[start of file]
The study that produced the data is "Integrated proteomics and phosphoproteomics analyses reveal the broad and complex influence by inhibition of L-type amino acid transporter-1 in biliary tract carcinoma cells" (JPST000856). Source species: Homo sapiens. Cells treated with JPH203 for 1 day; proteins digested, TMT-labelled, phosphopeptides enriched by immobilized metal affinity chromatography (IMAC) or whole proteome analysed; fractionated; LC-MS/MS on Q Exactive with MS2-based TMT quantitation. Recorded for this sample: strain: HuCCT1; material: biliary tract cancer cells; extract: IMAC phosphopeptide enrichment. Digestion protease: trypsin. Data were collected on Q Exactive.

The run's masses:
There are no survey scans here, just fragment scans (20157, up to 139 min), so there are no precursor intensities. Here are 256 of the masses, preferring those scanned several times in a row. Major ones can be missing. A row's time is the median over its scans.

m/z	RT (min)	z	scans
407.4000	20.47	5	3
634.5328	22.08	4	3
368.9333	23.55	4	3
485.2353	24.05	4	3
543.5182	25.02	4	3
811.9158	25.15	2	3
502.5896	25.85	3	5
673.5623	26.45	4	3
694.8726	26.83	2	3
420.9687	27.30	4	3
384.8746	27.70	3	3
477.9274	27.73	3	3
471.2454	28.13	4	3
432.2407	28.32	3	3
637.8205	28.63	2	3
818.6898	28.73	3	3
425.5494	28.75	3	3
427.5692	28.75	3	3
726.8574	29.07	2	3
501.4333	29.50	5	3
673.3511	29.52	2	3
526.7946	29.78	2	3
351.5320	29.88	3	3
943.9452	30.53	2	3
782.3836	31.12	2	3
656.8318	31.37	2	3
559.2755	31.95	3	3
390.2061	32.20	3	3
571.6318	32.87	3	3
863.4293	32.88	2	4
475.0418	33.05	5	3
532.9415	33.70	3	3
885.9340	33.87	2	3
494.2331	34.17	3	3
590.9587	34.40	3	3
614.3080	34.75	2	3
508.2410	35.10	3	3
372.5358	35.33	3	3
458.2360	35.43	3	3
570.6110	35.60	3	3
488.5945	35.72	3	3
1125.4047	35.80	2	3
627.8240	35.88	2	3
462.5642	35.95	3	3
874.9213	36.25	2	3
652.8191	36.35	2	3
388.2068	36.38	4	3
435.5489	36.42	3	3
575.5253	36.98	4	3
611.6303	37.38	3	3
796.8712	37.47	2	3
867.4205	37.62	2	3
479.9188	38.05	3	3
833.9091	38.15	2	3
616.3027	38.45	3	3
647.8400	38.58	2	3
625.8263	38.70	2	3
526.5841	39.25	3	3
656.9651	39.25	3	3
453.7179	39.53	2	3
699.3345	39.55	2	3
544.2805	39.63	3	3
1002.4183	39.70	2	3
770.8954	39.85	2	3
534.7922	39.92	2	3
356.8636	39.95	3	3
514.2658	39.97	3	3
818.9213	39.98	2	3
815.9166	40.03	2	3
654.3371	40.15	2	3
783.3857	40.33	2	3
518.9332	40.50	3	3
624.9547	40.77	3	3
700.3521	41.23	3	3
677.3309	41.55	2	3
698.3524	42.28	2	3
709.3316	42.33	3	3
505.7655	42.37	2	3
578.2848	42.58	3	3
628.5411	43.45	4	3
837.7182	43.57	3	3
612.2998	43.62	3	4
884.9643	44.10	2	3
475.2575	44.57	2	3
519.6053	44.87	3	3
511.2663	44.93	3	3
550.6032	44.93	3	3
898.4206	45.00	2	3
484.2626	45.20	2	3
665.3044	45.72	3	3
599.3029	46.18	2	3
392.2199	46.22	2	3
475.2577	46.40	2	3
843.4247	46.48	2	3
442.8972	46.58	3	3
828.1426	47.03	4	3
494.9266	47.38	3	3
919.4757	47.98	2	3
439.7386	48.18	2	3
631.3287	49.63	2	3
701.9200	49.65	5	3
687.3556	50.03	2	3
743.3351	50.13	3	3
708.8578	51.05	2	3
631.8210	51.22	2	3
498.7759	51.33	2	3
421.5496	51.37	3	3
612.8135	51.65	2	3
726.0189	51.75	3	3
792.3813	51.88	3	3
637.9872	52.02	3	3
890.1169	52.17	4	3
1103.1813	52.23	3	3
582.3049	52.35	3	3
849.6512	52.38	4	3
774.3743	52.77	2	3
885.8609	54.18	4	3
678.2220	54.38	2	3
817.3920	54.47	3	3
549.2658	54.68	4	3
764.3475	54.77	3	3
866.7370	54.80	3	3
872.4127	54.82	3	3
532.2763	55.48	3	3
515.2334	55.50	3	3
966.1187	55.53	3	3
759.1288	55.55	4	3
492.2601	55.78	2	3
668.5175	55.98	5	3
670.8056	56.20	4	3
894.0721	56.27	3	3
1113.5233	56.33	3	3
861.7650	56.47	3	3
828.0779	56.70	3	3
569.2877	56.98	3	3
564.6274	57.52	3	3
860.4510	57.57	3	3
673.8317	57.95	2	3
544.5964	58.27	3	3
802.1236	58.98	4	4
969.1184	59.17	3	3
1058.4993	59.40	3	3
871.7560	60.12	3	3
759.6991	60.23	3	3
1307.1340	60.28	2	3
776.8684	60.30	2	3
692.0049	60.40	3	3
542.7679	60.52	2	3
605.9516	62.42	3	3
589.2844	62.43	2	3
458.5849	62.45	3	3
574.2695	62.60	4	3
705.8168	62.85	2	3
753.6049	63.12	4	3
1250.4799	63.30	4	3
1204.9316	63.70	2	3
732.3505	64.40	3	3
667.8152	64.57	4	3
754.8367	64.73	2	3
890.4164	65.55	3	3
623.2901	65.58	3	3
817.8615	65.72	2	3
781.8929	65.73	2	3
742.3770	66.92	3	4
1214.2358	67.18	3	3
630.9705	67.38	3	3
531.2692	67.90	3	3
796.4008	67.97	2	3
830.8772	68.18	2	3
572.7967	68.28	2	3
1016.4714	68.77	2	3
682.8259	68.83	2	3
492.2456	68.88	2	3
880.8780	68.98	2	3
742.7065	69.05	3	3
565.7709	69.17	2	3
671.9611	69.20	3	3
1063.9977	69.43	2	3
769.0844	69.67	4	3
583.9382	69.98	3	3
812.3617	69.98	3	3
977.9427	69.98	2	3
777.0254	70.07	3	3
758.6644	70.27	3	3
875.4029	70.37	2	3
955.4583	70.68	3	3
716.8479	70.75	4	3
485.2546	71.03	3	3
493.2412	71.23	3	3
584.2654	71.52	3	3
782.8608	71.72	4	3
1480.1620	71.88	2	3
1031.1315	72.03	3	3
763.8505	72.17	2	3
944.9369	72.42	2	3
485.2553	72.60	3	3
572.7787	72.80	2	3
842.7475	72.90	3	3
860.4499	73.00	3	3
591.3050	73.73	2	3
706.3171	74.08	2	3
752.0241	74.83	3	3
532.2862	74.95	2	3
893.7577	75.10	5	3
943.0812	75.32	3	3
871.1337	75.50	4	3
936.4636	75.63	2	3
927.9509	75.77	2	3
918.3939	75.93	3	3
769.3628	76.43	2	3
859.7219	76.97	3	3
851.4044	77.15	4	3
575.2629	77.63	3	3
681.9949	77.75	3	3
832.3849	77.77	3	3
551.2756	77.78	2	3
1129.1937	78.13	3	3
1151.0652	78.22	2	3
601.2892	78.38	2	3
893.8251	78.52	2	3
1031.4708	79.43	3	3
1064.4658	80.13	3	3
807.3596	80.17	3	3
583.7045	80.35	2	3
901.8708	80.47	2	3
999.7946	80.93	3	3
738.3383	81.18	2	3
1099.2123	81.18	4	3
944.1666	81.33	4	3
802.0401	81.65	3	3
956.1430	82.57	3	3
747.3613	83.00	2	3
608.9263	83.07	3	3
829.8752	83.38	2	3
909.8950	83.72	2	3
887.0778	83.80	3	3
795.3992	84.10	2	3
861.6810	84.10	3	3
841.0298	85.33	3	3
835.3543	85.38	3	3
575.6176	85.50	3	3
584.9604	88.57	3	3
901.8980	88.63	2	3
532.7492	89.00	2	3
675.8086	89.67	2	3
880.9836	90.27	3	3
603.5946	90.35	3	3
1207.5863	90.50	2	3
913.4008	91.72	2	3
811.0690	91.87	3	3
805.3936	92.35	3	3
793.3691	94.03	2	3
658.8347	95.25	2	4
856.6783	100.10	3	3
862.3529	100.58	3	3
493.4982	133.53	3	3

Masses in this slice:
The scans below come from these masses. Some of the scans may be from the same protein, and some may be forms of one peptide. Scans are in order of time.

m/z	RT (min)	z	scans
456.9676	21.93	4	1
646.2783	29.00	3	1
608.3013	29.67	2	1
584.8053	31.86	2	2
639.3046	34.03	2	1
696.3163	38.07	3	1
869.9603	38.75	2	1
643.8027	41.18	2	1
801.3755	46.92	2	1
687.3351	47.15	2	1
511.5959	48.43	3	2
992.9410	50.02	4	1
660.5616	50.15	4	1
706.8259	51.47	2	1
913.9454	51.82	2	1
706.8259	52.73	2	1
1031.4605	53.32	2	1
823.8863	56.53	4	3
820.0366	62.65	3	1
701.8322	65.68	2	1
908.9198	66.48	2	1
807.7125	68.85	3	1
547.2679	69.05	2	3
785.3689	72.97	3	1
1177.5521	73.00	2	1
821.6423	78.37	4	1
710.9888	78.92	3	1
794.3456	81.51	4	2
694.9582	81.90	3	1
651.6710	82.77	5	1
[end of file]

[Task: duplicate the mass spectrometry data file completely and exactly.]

The study that produced the data is "Integrated proteomics and phosphoproteomics analyses reveal the broad and complex influence by inhibition of L-type amino acid transporter-1 in biliary tract carcinoma cells" (JPST000856). Source species: Homo sapiens. Cells treated with JPH203 for 1 day; proteins digested, TMT-labelled, phosphopeptides enriched by immobilized metal affinity chromatography (IMAC) or whole proteome analysed; fractionated; LC-MS/MS on Q Exactive with MS2-based TMT quantitation. Recorded for this sample: strain: HuCCT1; material: biliary tract cancer cells; extract: IMAC phosphopeptide enrichment. Digestion protease: trypsin. Data were collected on Q Exactive.

The run's masses:
There are no survey scans here, just fragment scans (20157, up to 139 min), so there are no precursor intensities. Here are 256 of the masses, preferring those scanned several times in a row. Major ones can be missing. A row's time is the median over its scans.

m/z	RT (min)	z	scans
407.4000	20.47	5	3
634.5328	22.08	4	3
368.9333	23.55	4	3
485.2353	24.05	4	3
543.5182	25.02	4	3
811.9158	25.15	2	3
502.5896	25.85	3	5
673.5623	26.45	4	3
694.8726	26.83	2	3
420.9687	27.30	4	3
384.8746	27.70	3	3
477.9274	27.73	3	3
471.2454	28.13	4	3
432.2407	28.32	3	3
637.8205	28.63	2	3
818.6898	28.73	3	3
425.5494	28.75	3	3
427.5692	28.75	3	3
726.8574	29.07	2	3
501.4333	29.50	5	3
673.3511	29.52	2	3
526.7946	29.78	2	3
351.5320	29.88	3	3
943.9452	30.53	2	3
782.3836	31.12	2	3
656.8318	31.37	2	3
559.2755	31.95	3	3
390.2061	32.20	3	3
571.6318	32.87	3	3
863.4293	32.88	2	4
475.0418	33.05	5	3
532.9415	33.70	3	3
885.9340	33.87	2	3
494.2331	34.17	3	3
590.9587	34.40	3	3
614.3080	34.75	2	3
508.2410	35.10	3	3
372.5358	35.33	3	3
458.2360	35.43	3	3
570.6110	35.60	3	3
488.5945	35.72	3	3
1125.4047	35.80	2	3
627.8240	35.88	2	3
462.5642	35.95	3	3
874.9213	36.25	2	3
652.8191	36.35	2	3
388.2068	36.38	4	3
435.5489	36.42	3	3
575.5253	36.98	4	3
611.6303	37.38	3	3
796.8712	37.47	2	3
867.4205	37.62	2	3
479.9188	38.05	3	3
833.9091	38.15	2	3
616.3027	38.45	3	3
647.8400	38.58	2	3
625.8263	38.70	2	3
526.5841	39.25	3	3
656.9651	39.25	3	3
453.7179	39.53	2	3
699.3345	39.55	2	3
544.2805	39.63	3	3
1002.4183	39.70	2	3
770.8954	39.85	2	3
534.7922	39.92	2	3
356.8636	39.95	3	3
514.2658	39.97	3	3
818.9213	39.98	2	3
815.9166	40.03	2	3
654.3371	40.15	2	3
783.3857	40.33	2	3
518.9332	40.50	3	3
624.9547	40.77	3	3
700.3521	41.23	3	3
677.3309	41.55	2	3
698.3524	42.28	2	3
709.3316	42.33	3	3
505.7655	42.37	2	3
578.2848	42.58	3	3
628.5411	43.45	4	3
837.7182	43.57	3	3
612.2998	43.62	3	4
884.9643	44.10	2	3
475.2575	44.57	2	3
519.6053	44.87	3	3
511.2663	44.93	3	3
550.6032	44.93	3	3
898.4206	45.00	2	3
484.2626	45.20	2	3
665.3044	45.72	3	3
599.3029	46.18	2	3
392.2199	46.22	2	3
475.2577	46.40	2	3
843.4247	46.48	2	3
442.8972	46.58	3	3
828.1426	47.03	4	3
494.9266	47.38	3	3
919.4757	47.98	2	3
439.7386	48.18	2	3
631.3287	49.63	2	3
701.9200	49.65	5	3
687.3556	50.03	2	3
743.3351	50.13	3	3
708.8578	51.05	2	3
631.8210	51.22	2	3
498.7759	51.33	2	3
421.5496	51.37	3	3
612.8135	51.65	2	3
726.0189	51.75	3	3
792.3813	51.88	3	3
637.9872	52.02	3	3
890.1169	52.17	4	3
1103.1813	52.23	3	3
582.3049	52.35	3	3
849.6512	52.38	4	3
774.3743	52.77	2	3
885.8609	54.18	4	3
678.2220	54.38	2	3
817.3920	54.47	3	3
549.2658	54.68	4	3
764.3475	54.77	3	3
866.7370	54.80	3	3
872.4127	54.82	3	3
532.2763	55.48	3	3
515.2334	55.50	3	3
966.1187	55.53	3	3
759.1288	55.55	4	3
492.2601	55.78	2	3
668.5175	55.98	5	3
670.8056	56.20	4	3
894.0721	56.27	3	3
1113.5233	56.33	3	3
861.7650	56.47	3	3
828.0779	56.70	3	3
569.2877	56.98	3	3
564.6274	57.52	3	3
860.4510	57.57	3	3
673.8317	57.95	2	3
544.5964	58.27	3	3
802.1236	58.98	4	4
969.1184	59.17	3	3
1058.4993	59.40	3	3
871.7560	60.12	3	3
759.6991	60.23	3	3
1307.1340	60.28	2	3
776.8684	60.30	2	3
692.0049	60.40	3	3
542.7679	60.52	2	3
605.9516	62.42	3	3
589.2844	62.43	2	3
458.5849	62.45	3	3
574.2695	62.60	4	3
705.8168	62.85	2	3
753.6049	63.12	4	3
1250.4799	63.30	4	3
1204.9316	63.70	2	3
732.3505	64.40	3	3
667.8152	64.57	4	3
754.8367	64.73	2	3
890.4164	65.55	3	3
623.2901	65.58	3	3
817.8615	65.72	2	3
781.8929	65.73	2	3
742.3770	66.92	3	4
1214.2358	67.18	3	3
630.9705	67.38	3	3
531.2692	67.90	3	3
796.4008	67.97	2	3
830.8772	68.18	2	3
572.7967	68.28	2	3
1016.4714	68.77	2	3
682.8259	68.83	2	3
492.2456	68.88	2	3
880.8780	68.98	2	3
742.7065	69.05	3	3
565.7709	69.17	2	3
671.9611	69.20	3	3
1063.9977	69.43	2	3
769.0844	69.67	4	3
583.9382	69.98	3	3
812.3617	69.98	3	3
977.9427	69.98	2	3
777.0254	70.07	3	3
758.6644	70.27	3	3
875.4029	70.37	2	3
955.4583	70.68	3	3
716.8479	70.75	4	3
485.2546	71.03	3	3
493.2412	71.23	3	3
584.2654	71.52	3	3
782.8608	71.72	4	3
1480.1620	71.88	2	3
1031.1315	72.03	3	3
763.8505	72.17	2	3
944.9369	72.42	2	3
485.2553	72.60	3	3
572.7787	72.80	2	3
842.7475	72.90	3	3
860.4499	73.00	3	3
591.3050	73.73	2	3
706.3171	74.08	2	3
752.0241	74.83	3	3
532.2862	74.95	2	3
893.7577	75.10	5	3
943.0812	75.32	3	3
871.1337	75.50	4	3
936.4636	75.63	2	3
927.9509	75.77	2	3
918.3939	75.93	3	3
769.3628	76.43	2	3
859.7219	76.97	3	3
851.4044	77.15	4	3
575.2629	77.63	3	3
681.9949	77.75	3	3
832.3849	77.77	3	3
551.2756	77.78	2	3
1129.1937	78.13	3	3
1151.0652	78.22	2	3
601.2892	78.38	2	3
893.8251	78.52	2	3
1031.4708	79.43	3	3
1064.4658	80.13	3	3
807.3596	80.17	3	3
583.7045	80.35	2	3
901.8708	80.47	2	3
999.7946	80.93	3	3
738.3383	81.18	2	3
1099.2123	81.18	4	3
944.1666	81.33	4	3
802.0401	81.65	3	3
956.1430	82.57	3	3
747.3613	83.00	2	3
608.9263	83.07	3	3
829.8752	83.38	2	3
909.8950	83.72	2	3
887.0778	83.80	3	3
795.3992	84.10	2	3
861.6810	84.10	3	3
841.0298	85.33	3	3
835.3543	85.38	3	3
575.6176	85.50	3	3
584.9604	88.57	3	3
901.8980	88.63	2	3
532.7492	89.00	2	3
675.8086	89.67	2	3
880.9836	90.27	3	3
603.5946	90.35	3	3
1207.5863	90.50	2	3
913.4008	91.72	2	3
811.0690	91.87	3	3
805.3936	92.35	3	3
793.3691	94.03	2	3
658.8347	95.25	2	4
856.6783	100.10	3	3
862.3529	100.58	3	3
493.4982	133.53	3	3

Masses in this slice:
The scans below come from these masses. Some of the scans may be from the same protein, and some may be forms of one peptide. Scans are in order of time.

m/z	RT (min)	z	scans
456.9676	21.93	4	1
646.2783	29.00	3	1
608.3013	29.67	2	1
584.8053	31.86	2	2
639.3046	34.03	2	1
696.3163	38.07	3	1
869.9603	38.75	2	1
643.8027	41.18	2	1
801.3755	46.92	2	1
687.3351	47.15	2	1
511.5959	48.43	3	2
992.9410	50.02	4	1
660.5616	50.15	4	1
706.8259	51.47	2	1
913.9454	51.82	2	1
706.8259	52.73	2	1
1031.4605	53.32	2	1
823.8863	56.53	4	3
820.0366	62.65	3	1
701.8322	65.68	2	1
908.9198	66.48	2	1
807.7125	68.85	3	1
547.2679	69.05	2	3
785.3689	72.97	3	1
1177.5521	73.00	2	1
821.6423	78.37	4	1
710.9888	78.92	3	1
794.3456	81.51	4	2
694.9582	81.90	3	1
651.6710	82.77	5	1